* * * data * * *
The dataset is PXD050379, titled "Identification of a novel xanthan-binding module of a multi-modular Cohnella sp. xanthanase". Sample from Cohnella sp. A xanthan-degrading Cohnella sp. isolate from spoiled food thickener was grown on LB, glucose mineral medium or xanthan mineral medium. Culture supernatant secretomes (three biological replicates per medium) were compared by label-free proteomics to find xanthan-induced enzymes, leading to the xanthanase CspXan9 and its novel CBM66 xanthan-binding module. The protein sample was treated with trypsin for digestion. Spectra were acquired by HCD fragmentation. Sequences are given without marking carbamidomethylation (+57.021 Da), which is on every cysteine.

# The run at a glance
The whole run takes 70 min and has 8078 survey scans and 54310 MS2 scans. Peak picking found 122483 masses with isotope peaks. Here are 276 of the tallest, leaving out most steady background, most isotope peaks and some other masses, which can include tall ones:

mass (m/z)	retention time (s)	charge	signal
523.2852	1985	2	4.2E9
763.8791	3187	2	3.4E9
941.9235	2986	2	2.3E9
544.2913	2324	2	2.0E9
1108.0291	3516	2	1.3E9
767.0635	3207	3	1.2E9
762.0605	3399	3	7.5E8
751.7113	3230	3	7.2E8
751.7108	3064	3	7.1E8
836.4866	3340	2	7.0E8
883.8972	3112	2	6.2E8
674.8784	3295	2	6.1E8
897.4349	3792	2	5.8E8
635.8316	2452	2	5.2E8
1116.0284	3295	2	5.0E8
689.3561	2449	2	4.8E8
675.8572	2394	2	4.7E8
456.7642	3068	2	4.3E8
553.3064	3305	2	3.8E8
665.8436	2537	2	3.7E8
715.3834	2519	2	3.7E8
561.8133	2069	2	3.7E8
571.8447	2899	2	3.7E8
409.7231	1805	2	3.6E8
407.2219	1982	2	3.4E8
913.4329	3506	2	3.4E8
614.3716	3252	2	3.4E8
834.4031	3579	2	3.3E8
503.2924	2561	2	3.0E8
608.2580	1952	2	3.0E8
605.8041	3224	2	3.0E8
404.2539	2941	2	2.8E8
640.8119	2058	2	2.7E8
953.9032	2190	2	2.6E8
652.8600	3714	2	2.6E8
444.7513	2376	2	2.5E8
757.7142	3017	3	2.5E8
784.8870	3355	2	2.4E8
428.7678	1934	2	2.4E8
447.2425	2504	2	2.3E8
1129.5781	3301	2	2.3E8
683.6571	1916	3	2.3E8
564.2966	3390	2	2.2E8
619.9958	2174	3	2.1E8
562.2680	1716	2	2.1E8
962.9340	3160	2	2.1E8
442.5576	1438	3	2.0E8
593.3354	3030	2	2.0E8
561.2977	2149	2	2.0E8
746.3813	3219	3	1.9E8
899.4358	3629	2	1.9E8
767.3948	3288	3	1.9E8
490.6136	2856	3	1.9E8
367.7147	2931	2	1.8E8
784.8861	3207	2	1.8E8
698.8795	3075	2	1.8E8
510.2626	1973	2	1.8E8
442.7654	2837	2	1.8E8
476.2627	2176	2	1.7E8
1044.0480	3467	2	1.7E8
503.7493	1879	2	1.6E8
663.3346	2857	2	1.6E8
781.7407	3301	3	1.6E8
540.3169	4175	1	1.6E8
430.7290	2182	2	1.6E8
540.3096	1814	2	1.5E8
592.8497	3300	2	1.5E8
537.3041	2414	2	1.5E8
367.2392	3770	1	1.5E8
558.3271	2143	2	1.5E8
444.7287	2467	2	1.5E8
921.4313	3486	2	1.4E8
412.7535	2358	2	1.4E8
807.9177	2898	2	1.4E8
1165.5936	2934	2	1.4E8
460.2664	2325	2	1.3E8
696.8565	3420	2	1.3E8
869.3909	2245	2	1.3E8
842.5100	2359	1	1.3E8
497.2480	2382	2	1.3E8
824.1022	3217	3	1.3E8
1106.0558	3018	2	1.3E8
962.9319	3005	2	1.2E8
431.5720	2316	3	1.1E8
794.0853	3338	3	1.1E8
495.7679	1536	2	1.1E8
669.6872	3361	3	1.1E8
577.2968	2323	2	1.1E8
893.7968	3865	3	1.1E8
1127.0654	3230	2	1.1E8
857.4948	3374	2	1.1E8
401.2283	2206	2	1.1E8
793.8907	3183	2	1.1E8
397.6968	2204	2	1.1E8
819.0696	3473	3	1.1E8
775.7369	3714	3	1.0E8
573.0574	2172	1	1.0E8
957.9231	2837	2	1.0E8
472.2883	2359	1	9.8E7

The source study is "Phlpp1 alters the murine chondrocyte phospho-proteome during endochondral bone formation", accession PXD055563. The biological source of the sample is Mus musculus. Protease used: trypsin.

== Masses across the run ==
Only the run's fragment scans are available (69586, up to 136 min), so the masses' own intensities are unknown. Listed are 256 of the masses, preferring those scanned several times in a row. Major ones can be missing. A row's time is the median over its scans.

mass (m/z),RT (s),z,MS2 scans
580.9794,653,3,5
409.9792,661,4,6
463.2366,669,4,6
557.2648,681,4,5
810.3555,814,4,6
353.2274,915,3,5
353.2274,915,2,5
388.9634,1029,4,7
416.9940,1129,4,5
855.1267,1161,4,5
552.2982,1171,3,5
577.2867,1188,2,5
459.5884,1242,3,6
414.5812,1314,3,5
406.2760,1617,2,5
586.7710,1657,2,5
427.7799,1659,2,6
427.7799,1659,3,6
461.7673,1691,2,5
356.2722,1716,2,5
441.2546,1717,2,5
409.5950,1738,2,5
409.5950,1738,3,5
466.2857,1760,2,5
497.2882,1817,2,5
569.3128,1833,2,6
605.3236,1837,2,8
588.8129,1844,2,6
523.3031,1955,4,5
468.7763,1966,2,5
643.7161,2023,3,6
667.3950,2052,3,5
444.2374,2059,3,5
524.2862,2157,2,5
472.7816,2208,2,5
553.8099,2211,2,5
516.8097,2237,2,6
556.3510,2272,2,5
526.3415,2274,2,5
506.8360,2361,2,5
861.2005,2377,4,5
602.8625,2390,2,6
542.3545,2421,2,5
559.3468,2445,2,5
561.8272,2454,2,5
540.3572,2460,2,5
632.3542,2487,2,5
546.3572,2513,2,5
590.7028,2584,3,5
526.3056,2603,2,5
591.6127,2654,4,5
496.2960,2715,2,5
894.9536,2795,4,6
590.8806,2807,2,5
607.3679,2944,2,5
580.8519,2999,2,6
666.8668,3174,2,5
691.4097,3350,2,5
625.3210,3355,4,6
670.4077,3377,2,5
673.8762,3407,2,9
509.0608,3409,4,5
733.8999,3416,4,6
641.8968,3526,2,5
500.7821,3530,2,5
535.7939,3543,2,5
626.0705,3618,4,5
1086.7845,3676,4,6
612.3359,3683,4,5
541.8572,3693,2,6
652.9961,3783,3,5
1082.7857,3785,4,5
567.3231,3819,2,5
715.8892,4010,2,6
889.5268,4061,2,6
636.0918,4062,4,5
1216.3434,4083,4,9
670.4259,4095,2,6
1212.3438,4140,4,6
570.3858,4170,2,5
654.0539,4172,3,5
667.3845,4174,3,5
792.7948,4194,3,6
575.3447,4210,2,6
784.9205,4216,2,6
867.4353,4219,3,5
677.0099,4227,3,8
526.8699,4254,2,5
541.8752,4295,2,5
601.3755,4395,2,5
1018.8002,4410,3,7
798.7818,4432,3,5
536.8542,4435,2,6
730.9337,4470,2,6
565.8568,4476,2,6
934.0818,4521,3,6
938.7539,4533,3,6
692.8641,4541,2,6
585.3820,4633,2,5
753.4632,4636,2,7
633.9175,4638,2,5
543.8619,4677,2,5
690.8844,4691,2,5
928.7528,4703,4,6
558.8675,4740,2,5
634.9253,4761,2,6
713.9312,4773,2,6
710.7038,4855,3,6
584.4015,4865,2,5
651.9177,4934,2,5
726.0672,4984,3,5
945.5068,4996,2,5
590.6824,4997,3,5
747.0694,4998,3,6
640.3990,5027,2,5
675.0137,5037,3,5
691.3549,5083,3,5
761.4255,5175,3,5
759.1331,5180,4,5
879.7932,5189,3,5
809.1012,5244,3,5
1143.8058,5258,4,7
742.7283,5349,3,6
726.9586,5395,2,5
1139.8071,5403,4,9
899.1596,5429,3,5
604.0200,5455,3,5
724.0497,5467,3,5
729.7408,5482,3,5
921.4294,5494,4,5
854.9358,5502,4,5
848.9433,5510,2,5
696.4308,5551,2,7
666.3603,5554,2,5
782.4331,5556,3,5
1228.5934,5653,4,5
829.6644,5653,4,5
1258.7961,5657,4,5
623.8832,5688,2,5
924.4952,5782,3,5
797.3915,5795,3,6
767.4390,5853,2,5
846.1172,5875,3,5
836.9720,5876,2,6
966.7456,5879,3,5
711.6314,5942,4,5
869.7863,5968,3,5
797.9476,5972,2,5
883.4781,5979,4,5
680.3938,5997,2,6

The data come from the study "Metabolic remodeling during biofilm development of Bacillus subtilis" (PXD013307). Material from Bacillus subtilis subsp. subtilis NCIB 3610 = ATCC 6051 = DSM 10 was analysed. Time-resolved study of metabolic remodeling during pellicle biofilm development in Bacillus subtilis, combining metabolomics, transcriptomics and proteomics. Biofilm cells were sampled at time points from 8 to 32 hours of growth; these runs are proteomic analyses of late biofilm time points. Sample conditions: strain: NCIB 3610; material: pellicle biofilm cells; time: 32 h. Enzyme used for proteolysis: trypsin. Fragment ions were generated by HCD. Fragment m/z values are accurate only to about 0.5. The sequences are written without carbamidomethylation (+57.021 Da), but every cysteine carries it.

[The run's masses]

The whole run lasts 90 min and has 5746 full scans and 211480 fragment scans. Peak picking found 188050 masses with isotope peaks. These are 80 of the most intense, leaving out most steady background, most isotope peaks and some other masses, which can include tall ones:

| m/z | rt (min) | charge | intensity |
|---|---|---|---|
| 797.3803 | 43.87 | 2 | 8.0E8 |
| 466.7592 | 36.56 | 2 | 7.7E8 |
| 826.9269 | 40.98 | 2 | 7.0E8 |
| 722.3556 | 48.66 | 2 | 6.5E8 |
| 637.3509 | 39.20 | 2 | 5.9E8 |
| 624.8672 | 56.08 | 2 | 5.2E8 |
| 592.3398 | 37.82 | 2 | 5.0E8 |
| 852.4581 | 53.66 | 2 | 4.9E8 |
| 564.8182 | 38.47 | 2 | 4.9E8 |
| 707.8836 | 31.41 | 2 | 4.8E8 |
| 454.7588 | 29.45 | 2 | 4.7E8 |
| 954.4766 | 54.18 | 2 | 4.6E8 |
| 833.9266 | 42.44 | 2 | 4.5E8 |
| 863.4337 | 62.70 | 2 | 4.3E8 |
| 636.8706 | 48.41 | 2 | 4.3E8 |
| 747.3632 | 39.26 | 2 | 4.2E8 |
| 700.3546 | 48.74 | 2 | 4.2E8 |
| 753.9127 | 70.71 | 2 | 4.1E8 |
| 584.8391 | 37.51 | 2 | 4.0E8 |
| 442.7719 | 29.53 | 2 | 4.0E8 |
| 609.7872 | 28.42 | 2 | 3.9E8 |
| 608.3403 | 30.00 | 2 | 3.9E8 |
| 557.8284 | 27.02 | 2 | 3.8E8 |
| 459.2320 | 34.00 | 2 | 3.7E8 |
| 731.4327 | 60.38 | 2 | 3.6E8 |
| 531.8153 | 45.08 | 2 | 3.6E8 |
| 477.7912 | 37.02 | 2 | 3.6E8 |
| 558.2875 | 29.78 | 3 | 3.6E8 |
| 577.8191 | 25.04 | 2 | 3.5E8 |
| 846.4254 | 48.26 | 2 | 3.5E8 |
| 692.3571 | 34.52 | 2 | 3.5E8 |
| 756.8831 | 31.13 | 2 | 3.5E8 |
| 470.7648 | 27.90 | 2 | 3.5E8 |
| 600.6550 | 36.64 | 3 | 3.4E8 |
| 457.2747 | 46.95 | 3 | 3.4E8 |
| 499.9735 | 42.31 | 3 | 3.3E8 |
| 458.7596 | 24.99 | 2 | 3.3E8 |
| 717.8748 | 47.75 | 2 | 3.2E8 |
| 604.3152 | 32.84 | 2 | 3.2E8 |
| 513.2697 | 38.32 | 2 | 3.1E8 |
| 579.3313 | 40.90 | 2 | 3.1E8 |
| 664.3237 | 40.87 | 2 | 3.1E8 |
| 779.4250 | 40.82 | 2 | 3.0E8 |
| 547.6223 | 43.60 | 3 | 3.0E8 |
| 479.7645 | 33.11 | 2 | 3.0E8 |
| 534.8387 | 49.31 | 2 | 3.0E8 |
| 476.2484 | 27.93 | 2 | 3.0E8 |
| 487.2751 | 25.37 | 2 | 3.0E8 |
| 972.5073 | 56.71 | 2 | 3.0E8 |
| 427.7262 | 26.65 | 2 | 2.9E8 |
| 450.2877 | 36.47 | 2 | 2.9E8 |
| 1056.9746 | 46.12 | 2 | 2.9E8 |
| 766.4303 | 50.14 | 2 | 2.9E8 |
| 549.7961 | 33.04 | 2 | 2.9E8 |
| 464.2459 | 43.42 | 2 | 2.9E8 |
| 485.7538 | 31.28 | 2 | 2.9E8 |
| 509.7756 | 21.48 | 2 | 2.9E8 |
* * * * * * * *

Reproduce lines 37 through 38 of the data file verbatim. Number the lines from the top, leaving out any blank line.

640.8119	2058	2	2.7E8
953.9032	2190	2	2.6E8